did the S&P fall in the +5% to +10% range.”
Take a look at their supporting table below. To us, this proves that average returns
are anything but ‘average’.
|Annual Performance Range||S&P 500|
|-40 to -30%||2008|
|-20 to -30%||2002|
|-10 to -20%||2001|
|0 to -10%||2000|
|0 to +5%||2005, 2011, 2015|
|+5 to + 10%||2007|
|+10 to +15%||2004, 2006, 2014, 2016|
|+15 to +20%||2010, 2012|
|+20 to +25%||1999, 2017|
|+25 to +30%||1998, 2003, 2009|
+30 to +35%
Through this table I’m hoping to show that if 2018 is a year that finally gives 2007 company in its range, or even if it were to be a row or two beneath it, this is likely to be a very constructive year. A better foundation would be set for the years ahead; certainly better than if the market were to accelerate into higher ranges before the next wave of economic growth would warrant.
As we look out toward the second half of 2018, there are some important events to move through. There are plenty of economic and political items on the plate.
We have the talk of trade tariffs to deal with. We have a Federal Reserve that is still trying to normalize interest-rates. We have their counterparts in Europe trying to successfully sunset their own quantitative easing programs. We have whatever might be happening with North Korea. And of course, we have midterm elections. Should this give investors reasons to throw money under the mattress or otherwise be overly conservative – or even frightened? I think not. After all, it’s always something. There’s always something, or many somethings, to focus on if you want to be fearful. But I don’t perceive any of these issues to be as dramatic as the media characterizes them. None of them alone, or even collectively, look positioned to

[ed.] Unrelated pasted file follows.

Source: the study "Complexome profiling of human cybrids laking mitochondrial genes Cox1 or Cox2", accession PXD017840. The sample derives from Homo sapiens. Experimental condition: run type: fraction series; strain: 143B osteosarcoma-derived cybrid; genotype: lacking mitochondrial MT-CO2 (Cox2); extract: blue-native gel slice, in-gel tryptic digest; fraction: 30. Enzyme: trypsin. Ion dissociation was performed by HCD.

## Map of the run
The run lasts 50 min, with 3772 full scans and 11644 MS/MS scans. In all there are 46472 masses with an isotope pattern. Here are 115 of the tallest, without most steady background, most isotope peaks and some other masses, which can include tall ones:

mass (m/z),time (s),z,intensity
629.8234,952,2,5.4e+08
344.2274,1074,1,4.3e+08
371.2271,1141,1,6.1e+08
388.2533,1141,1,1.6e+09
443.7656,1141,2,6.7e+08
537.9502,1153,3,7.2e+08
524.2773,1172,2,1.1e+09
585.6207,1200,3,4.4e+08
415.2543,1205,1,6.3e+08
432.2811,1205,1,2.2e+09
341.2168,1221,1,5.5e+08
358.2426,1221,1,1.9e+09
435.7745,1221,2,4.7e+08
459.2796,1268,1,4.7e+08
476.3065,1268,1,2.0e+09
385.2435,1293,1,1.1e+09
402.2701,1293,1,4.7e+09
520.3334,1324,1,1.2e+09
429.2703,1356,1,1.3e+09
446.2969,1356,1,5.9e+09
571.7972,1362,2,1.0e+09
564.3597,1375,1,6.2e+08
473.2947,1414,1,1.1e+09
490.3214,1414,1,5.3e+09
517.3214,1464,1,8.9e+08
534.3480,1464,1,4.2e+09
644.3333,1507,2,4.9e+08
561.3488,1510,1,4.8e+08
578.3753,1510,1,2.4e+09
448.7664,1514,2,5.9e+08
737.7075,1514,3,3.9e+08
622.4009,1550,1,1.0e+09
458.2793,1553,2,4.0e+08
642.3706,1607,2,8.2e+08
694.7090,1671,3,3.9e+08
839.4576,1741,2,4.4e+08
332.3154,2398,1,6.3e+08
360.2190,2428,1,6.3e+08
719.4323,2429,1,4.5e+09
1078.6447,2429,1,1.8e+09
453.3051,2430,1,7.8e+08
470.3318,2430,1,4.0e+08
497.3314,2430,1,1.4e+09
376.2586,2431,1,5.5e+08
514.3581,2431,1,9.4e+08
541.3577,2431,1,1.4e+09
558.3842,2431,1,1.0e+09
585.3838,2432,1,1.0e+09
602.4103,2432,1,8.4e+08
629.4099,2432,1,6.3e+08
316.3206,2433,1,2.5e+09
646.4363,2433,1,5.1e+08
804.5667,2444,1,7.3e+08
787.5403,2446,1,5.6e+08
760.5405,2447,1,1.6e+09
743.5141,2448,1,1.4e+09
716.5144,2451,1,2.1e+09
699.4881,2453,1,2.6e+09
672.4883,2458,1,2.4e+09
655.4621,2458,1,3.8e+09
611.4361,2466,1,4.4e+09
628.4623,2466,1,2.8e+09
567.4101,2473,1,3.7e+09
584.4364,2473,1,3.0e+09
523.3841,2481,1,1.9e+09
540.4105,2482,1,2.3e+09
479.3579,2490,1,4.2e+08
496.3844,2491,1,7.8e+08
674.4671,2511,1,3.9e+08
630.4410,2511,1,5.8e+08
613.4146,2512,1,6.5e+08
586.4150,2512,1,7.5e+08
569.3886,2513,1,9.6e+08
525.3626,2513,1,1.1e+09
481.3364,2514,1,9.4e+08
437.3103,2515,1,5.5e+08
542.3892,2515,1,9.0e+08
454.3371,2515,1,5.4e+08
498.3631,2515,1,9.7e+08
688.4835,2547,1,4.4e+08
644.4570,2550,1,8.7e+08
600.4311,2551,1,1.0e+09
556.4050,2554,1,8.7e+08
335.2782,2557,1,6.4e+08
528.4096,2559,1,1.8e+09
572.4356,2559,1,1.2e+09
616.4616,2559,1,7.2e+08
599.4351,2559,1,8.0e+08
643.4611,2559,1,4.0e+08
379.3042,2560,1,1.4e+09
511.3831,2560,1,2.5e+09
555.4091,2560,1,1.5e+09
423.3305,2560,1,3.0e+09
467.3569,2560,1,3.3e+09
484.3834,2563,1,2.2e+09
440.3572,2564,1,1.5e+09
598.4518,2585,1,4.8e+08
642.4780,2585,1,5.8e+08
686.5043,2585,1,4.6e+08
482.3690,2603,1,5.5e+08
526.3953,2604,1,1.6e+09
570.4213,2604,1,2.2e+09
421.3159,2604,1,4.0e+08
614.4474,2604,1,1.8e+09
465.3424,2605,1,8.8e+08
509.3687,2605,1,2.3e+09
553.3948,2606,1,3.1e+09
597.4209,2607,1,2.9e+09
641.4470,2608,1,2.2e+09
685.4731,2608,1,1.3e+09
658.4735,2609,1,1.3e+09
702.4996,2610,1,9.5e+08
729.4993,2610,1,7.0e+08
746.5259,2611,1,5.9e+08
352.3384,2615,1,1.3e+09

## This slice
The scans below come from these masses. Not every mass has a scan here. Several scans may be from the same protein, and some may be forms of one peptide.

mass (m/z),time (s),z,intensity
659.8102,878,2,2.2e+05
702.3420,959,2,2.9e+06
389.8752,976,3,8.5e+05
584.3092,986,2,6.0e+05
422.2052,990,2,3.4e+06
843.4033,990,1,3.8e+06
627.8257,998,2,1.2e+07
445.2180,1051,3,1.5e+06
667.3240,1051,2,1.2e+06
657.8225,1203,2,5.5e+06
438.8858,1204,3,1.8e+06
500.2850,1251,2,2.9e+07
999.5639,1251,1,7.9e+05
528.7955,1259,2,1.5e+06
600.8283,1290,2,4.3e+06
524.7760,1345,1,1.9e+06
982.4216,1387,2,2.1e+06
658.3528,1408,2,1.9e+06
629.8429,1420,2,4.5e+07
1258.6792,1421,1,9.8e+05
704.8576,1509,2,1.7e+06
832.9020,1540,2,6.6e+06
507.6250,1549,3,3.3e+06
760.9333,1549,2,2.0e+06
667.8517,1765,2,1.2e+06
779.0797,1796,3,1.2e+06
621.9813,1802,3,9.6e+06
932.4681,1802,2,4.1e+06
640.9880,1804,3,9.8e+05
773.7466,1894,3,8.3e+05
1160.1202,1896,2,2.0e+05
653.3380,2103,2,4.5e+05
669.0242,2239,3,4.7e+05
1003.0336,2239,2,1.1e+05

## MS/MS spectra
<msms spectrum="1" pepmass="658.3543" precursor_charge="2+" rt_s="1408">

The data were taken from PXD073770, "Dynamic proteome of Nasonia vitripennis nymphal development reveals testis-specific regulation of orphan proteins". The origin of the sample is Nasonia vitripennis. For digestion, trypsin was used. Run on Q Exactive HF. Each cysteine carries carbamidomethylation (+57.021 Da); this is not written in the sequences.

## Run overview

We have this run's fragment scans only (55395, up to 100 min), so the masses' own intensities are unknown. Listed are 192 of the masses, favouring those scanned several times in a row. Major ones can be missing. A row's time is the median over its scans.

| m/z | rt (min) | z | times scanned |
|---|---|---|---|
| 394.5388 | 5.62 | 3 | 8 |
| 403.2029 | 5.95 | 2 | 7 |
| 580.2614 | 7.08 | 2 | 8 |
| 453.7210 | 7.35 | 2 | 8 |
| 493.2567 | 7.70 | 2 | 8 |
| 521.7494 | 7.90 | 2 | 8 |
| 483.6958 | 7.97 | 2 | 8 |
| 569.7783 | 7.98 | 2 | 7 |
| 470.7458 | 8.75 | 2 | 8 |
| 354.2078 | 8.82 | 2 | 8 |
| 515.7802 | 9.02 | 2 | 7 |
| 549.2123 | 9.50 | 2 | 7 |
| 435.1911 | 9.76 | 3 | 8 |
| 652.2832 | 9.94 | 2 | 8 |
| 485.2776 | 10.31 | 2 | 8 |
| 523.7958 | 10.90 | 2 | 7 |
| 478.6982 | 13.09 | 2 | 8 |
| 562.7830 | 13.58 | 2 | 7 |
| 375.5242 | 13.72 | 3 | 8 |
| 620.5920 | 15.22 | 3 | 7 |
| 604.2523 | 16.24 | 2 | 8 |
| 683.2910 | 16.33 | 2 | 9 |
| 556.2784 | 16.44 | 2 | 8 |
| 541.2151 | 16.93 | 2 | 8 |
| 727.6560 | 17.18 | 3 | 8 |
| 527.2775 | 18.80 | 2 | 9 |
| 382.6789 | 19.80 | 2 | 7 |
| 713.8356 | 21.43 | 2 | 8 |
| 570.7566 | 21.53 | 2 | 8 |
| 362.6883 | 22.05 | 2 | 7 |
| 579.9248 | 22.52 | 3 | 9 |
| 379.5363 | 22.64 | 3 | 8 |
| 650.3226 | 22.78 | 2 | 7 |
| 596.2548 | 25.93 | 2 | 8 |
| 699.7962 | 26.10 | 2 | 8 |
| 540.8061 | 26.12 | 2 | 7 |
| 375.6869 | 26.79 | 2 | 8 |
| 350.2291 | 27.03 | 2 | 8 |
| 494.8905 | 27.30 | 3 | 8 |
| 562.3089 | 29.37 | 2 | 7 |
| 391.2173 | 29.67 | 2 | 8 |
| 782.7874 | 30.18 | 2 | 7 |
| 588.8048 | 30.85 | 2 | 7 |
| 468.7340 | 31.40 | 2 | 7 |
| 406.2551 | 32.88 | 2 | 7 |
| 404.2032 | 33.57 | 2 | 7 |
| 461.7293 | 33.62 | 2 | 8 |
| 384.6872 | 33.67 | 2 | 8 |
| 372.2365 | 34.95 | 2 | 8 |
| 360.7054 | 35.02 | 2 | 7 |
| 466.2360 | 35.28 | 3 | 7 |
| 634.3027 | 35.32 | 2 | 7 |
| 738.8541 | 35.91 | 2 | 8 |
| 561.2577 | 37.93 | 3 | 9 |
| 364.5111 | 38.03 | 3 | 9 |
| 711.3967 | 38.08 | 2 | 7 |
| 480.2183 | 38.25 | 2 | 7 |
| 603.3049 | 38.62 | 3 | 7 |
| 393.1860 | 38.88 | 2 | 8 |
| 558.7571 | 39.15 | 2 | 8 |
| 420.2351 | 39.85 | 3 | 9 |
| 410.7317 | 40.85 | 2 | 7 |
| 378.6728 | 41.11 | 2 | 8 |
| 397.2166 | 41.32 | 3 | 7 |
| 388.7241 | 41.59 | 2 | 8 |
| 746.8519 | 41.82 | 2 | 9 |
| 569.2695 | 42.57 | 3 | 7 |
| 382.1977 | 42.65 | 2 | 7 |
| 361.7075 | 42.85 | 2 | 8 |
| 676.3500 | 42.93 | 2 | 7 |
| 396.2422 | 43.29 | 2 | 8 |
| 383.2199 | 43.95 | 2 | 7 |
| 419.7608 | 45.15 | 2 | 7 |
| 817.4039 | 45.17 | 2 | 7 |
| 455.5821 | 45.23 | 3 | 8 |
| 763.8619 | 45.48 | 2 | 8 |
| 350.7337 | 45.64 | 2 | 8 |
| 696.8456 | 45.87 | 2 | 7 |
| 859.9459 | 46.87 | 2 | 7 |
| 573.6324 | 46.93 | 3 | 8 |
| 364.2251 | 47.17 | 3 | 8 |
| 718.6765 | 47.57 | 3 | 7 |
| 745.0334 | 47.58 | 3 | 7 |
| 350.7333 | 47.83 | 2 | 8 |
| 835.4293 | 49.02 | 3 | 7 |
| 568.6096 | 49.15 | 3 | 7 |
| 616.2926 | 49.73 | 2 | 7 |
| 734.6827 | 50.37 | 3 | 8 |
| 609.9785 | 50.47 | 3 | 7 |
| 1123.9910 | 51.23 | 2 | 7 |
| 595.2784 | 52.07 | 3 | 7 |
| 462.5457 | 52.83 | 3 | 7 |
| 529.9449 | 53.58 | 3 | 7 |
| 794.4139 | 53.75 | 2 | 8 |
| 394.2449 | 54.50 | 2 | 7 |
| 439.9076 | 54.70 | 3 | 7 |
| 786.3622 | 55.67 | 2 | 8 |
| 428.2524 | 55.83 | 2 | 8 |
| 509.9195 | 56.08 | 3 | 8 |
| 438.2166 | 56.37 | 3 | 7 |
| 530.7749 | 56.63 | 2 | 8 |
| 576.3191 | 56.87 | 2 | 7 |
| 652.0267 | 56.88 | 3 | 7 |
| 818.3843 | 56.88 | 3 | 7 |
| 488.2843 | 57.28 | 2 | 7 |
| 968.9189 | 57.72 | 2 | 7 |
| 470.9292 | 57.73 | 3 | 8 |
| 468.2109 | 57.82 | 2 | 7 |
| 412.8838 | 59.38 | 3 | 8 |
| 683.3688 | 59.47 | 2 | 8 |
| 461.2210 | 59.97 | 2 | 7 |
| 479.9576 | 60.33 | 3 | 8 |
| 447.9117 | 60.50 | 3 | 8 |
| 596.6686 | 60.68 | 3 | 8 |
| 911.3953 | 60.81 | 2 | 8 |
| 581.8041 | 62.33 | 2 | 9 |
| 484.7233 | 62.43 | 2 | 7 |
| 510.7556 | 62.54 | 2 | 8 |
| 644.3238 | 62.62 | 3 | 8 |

undermine the gradual growth of the global economy.
With all of this in proper perspective, I will continue to quietly cheer for more sideways movement in the markets. This is because I am far more convinced it would be a pause within an upward trend and not a peak looking to turn downward.
The takeaway: Don’t be discouraged by the fact that the markets haven’t done much this year. Quite the opposite, take heart in it. As the global economic backdrop improves, recognize that immediate gratification we might not get this year just means more is left in store for the future. In other words, this pause will lengthen the upward trend of markets. This outcome would be far better than a reckless rally that would vastly increase the odds of the end of the bull market being closer at hand.